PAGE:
Verse > Anthologies > Henry Wadsworth Longfellow, ed. > Poems of Places > Italy
Henry Wadsworth Longfellow, ed.  Poems of Places: An Anthology in 31 Volumes.
Italy: Vols. XI–XIII.  1876–79.
Ulysses and the Syren
Samuel Daniel (1562–1619)
COME, worthy Greeke, Ulysses come,
  Possesse these shores with me,
The windes and seas are troublesome,
  And here we may be free.
Here may we sit and view their toyle,        5
  That travaile in the deepe,
Enjoy the day in mirth the while,
  And spend the night in sleepe.
Faire nymph, if fame or honour were
  To be attain’d with ease,        10
Then would I come and rest with thee,
  And leave such toiles as these:
But here it dwels, and here must I
  With danger seek it forth;
To spend the time luxuriously        15
  Becomes not men of worth.
Ulysses, O be not deceiv’d
  With that unreall name:
This honour is a thing conceiv’d,
  And rests on others’ fame.        20
Begotten only to molest
  Our peace, and to beguile
(The best thing of our life) our rest,
  And give us up to toyle!
Delicious nymph, suppose there were
  Nor honor, nor report,
Yet manlinesse would scorne to weare
  The time in idle sport:
For toyle doth give a better touch
  To make us feele our joy;        30
And ease findes tediousnes, as much
  As labour yeelds annoy.
Then pleasure likewise seemes the shore,
  Whereto tendes all your toyle;
Which you forego to make it more,        35
  And perish oft the while.
Who may disport them diversly,
  Find never tedious day;
And ease may have variety,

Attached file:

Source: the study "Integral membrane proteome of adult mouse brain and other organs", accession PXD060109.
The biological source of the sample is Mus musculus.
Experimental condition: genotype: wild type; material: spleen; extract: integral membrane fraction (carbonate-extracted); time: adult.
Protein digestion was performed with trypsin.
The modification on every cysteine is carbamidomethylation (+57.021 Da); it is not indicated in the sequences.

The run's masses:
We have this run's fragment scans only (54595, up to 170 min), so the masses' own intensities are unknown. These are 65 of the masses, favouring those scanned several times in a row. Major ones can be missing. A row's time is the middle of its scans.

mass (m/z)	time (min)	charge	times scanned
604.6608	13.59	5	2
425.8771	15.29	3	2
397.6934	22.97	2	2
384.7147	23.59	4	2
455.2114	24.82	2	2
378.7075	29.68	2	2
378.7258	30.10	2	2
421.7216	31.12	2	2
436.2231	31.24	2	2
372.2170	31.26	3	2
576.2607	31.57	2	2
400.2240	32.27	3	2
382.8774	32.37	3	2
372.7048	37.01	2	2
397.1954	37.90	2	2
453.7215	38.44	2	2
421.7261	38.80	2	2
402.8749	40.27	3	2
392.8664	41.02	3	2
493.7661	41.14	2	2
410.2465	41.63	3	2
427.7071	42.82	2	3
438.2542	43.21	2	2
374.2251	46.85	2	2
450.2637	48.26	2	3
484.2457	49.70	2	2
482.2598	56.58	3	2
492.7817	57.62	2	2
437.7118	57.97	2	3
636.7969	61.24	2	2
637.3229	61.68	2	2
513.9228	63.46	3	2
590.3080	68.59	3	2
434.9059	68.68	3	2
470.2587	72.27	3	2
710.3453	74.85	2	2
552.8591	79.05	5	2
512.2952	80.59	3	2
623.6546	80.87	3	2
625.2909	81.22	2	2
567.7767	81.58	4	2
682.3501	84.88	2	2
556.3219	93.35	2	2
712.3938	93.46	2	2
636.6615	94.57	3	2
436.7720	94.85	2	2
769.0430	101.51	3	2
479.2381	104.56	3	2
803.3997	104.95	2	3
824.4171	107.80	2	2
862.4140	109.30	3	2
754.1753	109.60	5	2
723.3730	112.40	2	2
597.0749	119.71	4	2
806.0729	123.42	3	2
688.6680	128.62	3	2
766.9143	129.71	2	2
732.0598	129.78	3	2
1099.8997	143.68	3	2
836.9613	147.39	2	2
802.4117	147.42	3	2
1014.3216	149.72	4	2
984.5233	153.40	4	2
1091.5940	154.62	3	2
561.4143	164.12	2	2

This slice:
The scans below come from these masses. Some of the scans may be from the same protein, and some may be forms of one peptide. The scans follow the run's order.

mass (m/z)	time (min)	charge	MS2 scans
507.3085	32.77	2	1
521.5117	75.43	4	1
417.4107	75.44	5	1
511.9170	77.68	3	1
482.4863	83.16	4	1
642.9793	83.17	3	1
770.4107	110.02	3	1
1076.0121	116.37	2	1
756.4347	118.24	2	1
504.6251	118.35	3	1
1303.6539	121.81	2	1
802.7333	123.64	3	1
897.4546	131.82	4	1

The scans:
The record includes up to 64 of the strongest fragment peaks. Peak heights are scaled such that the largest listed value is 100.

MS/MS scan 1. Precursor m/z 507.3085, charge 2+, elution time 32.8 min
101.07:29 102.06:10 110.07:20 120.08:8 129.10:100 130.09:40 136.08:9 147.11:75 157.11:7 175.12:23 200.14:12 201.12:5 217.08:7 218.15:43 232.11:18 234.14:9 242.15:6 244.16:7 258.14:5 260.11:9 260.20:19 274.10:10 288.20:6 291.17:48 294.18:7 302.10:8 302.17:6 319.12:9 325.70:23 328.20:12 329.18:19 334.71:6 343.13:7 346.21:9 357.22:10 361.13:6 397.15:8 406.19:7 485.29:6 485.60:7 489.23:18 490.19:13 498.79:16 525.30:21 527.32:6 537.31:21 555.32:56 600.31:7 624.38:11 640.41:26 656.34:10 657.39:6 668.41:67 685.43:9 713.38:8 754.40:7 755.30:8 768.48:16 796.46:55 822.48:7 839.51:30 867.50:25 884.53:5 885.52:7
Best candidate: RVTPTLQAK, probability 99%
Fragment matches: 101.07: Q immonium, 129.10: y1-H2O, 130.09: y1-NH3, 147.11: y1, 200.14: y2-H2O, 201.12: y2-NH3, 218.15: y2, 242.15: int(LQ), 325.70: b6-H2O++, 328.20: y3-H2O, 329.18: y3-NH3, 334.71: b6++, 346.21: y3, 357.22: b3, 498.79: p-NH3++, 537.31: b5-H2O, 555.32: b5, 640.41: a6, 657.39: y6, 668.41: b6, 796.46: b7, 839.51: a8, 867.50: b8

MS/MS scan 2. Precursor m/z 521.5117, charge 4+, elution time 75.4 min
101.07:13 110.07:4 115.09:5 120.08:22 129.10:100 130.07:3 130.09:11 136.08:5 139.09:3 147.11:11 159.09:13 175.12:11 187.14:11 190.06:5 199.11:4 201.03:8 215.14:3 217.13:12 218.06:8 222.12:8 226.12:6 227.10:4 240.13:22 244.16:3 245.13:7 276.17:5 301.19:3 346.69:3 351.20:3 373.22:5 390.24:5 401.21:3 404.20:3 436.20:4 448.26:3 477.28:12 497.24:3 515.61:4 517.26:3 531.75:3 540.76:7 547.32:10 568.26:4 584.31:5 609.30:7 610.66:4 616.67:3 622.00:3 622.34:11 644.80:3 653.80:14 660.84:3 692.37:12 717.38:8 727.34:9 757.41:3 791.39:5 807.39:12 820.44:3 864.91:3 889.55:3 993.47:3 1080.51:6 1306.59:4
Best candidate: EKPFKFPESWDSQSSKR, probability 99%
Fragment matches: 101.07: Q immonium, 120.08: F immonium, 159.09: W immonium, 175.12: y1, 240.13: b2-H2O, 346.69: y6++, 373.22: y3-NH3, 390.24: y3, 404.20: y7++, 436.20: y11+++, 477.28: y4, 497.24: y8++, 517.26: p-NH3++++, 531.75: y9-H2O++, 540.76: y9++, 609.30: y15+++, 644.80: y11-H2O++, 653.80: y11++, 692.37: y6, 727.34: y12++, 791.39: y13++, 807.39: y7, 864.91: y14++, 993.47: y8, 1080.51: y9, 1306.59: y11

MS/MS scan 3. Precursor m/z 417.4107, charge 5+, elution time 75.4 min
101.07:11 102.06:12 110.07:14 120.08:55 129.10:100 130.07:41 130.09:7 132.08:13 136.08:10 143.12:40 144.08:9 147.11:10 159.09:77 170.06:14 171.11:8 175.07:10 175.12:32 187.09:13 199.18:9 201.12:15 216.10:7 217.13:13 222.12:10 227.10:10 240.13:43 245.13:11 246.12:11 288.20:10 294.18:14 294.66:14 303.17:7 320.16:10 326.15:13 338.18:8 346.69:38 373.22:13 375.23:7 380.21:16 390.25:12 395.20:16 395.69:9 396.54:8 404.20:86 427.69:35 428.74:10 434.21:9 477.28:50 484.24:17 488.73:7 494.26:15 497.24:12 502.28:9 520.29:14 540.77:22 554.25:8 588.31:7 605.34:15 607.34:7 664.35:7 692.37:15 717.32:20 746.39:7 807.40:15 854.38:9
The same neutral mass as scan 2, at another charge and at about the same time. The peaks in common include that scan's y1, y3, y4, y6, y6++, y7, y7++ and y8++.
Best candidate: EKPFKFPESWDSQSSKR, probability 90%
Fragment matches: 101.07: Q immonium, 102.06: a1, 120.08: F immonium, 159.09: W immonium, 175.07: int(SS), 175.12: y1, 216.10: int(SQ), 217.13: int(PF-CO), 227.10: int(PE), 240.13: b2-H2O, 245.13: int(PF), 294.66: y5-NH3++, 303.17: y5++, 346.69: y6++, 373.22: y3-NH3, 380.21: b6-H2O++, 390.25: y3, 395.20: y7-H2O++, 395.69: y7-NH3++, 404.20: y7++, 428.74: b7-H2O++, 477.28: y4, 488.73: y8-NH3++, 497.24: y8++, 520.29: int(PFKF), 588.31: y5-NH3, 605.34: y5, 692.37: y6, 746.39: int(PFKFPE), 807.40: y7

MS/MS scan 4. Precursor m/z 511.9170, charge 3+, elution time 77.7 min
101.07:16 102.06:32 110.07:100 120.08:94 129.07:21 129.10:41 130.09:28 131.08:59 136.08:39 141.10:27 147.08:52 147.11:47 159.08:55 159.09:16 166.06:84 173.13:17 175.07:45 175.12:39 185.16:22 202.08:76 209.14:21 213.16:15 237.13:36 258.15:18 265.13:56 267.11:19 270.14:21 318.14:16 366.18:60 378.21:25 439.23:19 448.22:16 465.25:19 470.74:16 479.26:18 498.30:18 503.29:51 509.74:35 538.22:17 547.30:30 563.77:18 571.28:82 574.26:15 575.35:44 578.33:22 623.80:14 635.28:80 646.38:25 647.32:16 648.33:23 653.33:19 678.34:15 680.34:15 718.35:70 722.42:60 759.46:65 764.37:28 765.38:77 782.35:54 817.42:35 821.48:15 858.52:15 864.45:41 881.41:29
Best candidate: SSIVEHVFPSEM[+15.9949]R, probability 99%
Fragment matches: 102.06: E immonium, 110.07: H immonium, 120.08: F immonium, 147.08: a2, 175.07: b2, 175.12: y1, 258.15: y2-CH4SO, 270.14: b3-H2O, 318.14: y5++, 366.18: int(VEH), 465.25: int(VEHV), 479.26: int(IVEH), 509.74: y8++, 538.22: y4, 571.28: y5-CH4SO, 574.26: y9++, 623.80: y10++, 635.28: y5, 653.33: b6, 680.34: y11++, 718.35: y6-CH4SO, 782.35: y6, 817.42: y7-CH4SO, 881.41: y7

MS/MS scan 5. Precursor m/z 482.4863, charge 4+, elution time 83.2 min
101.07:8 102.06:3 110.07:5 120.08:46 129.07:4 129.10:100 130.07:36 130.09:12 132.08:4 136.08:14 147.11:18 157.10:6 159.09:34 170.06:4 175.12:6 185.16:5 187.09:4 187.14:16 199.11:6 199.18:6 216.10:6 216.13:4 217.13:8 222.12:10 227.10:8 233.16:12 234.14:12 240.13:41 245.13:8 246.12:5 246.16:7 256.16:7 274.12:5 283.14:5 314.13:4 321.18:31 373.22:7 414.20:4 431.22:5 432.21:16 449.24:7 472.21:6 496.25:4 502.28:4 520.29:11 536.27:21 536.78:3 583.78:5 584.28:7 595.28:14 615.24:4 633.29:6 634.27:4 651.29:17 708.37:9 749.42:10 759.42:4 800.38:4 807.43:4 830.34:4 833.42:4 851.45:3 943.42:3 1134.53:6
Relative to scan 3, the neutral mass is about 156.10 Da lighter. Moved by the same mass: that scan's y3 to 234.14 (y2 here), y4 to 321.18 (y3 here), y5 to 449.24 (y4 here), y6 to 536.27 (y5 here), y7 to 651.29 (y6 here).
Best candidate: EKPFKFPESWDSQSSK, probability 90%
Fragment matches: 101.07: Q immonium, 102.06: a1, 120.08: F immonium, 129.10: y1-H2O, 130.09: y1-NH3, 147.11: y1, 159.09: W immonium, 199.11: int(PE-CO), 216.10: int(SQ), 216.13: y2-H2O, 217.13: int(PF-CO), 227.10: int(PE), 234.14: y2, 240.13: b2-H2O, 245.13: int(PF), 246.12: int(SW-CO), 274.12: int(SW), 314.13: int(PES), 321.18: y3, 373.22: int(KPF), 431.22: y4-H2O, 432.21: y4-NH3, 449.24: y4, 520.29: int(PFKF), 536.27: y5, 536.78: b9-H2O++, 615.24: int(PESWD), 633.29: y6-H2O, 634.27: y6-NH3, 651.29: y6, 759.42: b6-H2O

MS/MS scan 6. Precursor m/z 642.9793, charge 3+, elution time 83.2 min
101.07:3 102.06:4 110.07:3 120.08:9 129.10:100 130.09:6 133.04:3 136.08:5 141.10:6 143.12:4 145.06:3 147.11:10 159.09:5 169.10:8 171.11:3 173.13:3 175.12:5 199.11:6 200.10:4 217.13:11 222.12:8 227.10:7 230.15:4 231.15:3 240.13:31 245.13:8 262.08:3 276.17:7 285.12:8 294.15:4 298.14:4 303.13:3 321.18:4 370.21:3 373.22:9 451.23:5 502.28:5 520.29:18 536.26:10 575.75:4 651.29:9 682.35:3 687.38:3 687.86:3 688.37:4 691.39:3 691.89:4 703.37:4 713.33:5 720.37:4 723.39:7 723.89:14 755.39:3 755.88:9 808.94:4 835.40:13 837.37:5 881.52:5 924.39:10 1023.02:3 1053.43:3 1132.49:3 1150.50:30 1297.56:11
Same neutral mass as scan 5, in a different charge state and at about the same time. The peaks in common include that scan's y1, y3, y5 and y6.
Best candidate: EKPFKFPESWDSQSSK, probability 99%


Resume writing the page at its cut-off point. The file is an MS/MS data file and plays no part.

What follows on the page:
As well as action may.        40
But natures of the noblest frame
  These toyles and dangers please;
And they take comfort in the same,
  As much as you in ease:
And with the thought of actions past        45
  Are recreated still:
When pleasure leaves a touch at last
  To shew that it was ill.
That doth opinion only cause
  That ’s out of custom bred;        50
Which makes us many other laws
  Than ever nature did.
No widdowes waile for our delights,
  Our sports are without blood;
The world we see by warlike wights        55
  Receives more hurt than good.
But yet the state of things require
  These motions of unrest,
And these great spirits of high desire
  Seem borne to turne them best:        60
To purge the mischiefes, that increase
  And all good order mar:
For oft we see a wicked peace
  To be well chang’d for war.
Well, well, Ulysses, then I see
  I shall not have thee here;
And therefore I will come to thee,
  And take my fortune there.
I must be wonne that cannot win,
  Yet lost were I not wonne:        70
For beauty hath created bin
  T’ undoo or be undone.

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